In an age of an ever growing, ever public push for a less divided and more inclusive society across a broad spectrum of categories, particularly here at the University of Oklahoma, I would naturally like to flatter myself that I am the sort of individual who never passes up a chance to combat racism, classism, or other forms of injustice in every day scenarios. However, it is something innate in the very core of human nature, I feel, to have a desire if not a raw need to view oneself in the best light possible, and to dismiss sneaking possibilities that might risk dragging down this high horse we’d like to ideally align ourselves with. And perhaps this is why divisive community practices such as classism or racism continue to be prevalent, despite the fact that the general society will almost always agree that such practices are immoral and otherwise wrong. This is because in order to effectively combat such things, individuals must accept partial responsibility and walk down the road of life for a turn with people truly different than themselves – something rather difficult to accomplish from the perch of a high horse.
While the depths and twists of unfortunate societal norms and why they continue to be perpetuated could be discussed and pondered endlessly by many a scholar more educated than myself, the purpose of this piece of writing is to describe a single situation in why I personally found myself in a position working to become more inclusive within my environment. As I mentioned above, I would like to think that I am an individual so in tune with my surroundings that I am consistently and boldly stepping out in everyday situations to combat behaviors that I witness obstructing such inclusivity. However, I would also like to think that I possess enough self awareness to know that this is certainly is not an accurate statement about my life. As a young adult still immersed in the substantial process of self discovery undergone during the first year of college, I will be the first to admit that there is still a lot that I am learning about how to recognize and act out in situations inhibiting inclusivity in the daily occurrences of life that I may encounter. Nevertheless, I have been fortunate enough to been spurred along in growing in this realm through various programs and situations that, although less definitively natural, have been very enlightening in my journey of becoming more educated on the world around me and its measure of inclusivity. For me, the most influential of these programs so far has been the OU Cousins program that I had the privilege of experiencing this past fall semester.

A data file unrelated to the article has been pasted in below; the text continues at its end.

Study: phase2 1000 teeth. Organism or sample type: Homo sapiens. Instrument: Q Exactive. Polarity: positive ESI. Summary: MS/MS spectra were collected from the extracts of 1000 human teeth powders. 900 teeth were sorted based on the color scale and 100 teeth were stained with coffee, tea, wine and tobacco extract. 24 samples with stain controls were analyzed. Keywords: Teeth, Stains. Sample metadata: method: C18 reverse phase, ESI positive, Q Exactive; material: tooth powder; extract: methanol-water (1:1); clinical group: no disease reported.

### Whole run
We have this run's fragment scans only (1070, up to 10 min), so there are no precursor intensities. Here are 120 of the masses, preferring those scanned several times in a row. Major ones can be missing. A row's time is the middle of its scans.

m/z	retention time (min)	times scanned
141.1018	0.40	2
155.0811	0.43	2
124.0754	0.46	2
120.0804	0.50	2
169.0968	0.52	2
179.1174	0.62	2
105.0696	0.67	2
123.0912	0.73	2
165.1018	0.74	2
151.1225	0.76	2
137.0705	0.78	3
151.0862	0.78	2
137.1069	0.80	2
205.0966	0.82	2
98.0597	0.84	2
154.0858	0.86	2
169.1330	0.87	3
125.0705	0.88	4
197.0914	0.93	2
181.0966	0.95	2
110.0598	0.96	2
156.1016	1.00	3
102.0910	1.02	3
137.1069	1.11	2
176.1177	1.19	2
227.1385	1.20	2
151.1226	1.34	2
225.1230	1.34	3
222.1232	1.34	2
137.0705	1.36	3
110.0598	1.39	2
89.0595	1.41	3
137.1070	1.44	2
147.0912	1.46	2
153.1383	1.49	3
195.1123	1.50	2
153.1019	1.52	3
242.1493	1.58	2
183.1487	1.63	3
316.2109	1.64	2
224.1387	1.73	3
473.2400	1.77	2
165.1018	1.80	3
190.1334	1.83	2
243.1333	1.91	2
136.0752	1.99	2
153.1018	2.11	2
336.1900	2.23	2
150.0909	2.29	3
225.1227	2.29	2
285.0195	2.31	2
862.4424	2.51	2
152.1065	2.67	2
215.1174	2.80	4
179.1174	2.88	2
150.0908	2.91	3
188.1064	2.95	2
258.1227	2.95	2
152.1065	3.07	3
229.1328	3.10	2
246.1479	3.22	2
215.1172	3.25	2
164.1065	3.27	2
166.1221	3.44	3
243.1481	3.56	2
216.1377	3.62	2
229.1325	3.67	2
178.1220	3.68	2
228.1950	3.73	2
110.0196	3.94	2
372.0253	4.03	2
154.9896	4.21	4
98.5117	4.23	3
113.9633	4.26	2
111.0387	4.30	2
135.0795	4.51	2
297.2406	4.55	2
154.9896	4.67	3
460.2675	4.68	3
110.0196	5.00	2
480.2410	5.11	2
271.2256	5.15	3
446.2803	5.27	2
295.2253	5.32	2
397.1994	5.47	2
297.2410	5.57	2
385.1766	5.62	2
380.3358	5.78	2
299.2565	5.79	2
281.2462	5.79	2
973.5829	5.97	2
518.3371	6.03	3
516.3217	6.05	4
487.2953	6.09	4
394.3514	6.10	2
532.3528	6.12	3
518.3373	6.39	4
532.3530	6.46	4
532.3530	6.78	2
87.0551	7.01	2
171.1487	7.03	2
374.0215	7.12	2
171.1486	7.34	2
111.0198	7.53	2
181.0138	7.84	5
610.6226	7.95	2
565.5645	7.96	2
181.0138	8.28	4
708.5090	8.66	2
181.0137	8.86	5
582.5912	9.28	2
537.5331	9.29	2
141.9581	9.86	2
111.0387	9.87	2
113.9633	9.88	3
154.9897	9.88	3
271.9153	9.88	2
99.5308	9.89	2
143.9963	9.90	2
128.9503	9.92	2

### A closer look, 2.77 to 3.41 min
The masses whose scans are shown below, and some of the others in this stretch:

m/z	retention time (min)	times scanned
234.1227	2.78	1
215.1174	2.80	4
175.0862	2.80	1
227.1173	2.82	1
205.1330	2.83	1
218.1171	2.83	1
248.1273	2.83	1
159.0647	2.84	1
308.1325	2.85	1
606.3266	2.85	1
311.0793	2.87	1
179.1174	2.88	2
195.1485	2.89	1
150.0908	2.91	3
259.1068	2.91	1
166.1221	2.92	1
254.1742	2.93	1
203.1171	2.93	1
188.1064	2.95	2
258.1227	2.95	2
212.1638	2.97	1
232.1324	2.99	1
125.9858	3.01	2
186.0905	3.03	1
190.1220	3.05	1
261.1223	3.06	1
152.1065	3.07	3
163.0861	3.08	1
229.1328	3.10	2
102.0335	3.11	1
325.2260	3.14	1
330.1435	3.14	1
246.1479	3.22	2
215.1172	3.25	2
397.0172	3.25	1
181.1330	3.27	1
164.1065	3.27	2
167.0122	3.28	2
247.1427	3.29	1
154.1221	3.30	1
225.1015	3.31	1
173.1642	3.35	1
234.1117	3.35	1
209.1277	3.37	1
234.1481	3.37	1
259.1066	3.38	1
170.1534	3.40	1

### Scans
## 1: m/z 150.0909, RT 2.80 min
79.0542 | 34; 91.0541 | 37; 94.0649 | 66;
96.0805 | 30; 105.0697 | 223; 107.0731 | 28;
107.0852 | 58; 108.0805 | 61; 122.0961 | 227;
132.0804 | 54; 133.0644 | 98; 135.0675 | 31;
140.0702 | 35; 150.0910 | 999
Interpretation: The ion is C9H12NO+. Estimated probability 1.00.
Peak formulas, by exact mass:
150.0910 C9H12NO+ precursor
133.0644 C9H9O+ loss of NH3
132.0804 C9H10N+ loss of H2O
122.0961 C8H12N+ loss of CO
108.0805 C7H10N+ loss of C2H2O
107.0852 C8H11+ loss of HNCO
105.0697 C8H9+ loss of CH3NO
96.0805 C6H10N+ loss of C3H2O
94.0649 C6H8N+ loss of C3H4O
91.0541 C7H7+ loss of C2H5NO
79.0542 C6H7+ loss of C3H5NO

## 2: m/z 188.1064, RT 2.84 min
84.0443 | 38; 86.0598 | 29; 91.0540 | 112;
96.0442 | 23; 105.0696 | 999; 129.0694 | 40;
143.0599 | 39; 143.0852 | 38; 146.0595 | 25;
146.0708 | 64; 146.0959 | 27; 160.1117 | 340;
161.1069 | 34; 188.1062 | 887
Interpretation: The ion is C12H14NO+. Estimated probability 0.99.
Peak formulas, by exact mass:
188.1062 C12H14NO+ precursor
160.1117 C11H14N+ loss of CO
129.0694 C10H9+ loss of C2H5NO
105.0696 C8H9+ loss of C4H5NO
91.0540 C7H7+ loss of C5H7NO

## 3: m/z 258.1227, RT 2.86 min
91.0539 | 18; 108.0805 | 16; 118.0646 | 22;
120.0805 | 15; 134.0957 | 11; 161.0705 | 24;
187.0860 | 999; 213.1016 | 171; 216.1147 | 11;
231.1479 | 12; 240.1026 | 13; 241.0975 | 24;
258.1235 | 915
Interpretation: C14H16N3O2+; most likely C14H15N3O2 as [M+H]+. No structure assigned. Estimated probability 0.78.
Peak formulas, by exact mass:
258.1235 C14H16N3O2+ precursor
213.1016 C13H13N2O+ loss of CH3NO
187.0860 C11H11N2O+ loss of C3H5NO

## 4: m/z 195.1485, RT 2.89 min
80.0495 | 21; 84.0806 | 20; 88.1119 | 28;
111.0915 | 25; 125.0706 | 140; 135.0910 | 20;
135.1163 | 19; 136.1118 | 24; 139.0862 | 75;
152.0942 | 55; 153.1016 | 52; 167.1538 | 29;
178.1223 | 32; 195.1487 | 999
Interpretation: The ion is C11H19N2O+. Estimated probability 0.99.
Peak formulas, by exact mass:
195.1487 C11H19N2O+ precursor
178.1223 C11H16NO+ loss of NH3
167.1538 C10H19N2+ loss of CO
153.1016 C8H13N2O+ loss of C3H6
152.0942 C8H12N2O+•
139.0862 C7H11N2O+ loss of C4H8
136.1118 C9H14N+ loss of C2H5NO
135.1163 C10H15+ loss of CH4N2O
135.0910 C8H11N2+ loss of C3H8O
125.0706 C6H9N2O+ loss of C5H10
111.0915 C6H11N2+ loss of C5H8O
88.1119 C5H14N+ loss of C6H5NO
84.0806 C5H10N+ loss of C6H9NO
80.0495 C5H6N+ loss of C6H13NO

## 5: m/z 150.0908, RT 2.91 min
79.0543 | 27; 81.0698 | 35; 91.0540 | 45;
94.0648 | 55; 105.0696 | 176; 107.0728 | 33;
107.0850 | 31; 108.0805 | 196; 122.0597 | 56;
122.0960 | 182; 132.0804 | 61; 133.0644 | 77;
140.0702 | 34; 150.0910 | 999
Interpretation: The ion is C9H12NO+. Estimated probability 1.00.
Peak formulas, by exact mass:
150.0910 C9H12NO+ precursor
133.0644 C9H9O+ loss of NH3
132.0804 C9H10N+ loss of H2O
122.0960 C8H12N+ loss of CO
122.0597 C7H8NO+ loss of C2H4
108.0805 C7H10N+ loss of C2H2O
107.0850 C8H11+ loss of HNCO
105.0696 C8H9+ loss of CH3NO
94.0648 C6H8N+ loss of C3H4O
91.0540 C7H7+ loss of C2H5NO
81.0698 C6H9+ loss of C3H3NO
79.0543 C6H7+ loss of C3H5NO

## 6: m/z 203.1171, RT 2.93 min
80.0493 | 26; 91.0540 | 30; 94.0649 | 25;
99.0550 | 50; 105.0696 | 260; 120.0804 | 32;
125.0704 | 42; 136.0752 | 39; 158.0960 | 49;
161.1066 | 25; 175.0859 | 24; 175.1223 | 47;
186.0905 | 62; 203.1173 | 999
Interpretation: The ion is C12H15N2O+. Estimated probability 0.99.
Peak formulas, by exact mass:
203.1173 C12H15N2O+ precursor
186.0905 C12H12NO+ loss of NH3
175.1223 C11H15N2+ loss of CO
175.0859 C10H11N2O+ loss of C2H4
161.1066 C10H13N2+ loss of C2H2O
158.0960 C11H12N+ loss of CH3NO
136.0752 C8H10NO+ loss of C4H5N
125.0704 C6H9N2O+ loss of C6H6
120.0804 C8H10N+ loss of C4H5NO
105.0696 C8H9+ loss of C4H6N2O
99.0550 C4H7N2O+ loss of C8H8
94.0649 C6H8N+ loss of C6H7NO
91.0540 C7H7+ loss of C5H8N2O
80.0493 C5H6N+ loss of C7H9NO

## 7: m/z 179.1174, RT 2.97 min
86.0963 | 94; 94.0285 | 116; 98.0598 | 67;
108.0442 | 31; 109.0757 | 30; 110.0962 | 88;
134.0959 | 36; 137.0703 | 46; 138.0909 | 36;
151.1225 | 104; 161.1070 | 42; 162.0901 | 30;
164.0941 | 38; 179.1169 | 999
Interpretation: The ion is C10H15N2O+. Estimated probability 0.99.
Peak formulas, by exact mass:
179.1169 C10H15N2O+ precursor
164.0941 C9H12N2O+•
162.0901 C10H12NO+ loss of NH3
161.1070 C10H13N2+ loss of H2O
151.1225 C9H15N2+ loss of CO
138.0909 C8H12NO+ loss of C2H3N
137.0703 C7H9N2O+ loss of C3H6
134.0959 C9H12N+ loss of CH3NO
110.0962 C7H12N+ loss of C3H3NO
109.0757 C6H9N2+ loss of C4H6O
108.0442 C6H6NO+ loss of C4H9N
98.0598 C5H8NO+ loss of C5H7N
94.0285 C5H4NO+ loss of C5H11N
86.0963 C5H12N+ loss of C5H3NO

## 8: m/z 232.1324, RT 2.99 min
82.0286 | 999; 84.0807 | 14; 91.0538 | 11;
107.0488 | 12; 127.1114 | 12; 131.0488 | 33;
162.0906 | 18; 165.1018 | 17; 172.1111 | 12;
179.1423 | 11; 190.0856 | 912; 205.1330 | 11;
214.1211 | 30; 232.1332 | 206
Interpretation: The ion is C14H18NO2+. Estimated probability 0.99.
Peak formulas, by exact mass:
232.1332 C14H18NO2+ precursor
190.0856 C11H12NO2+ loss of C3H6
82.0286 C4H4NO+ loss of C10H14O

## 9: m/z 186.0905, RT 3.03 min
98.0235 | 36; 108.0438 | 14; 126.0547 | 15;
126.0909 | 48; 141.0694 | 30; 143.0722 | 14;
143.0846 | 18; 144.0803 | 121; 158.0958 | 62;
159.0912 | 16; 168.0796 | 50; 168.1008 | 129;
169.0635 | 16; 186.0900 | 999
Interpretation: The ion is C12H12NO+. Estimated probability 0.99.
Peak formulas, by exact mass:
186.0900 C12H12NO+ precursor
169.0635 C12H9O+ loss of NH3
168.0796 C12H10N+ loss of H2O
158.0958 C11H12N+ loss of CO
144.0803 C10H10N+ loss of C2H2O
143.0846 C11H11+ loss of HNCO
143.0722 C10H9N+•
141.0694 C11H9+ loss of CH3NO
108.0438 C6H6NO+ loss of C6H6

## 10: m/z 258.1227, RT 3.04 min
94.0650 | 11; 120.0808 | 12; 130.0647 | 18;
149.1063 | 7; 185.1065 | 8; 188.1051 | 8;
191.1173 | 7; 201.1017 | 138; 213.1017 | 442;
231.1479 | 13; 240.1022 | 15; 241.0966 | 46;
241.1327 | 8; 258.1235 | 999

According to the official OU Cousins website, “the OU Cousins program was created in 1996 by President and Mrs. David Boren as a way of developing understanding, friendship, and unity among U.S., International, and exchange students at the University of Oklahoma.” I first decided to join OU Cousins on a whim after listening to a presentation on it during one of the first two weeks of school at a meeting of the President’s Leadership Class. I was eager to accumulate on campus extracurriculars, and had always sustained a deep curiosity related to international affairs and cultures. The woman giving the presentation spoke glowingly of the programs possibilities, speaking of how often international students spend their entire time at OU not feeling like they ever were really able to experience the culture of the university or even the state itself. And so, I signed up.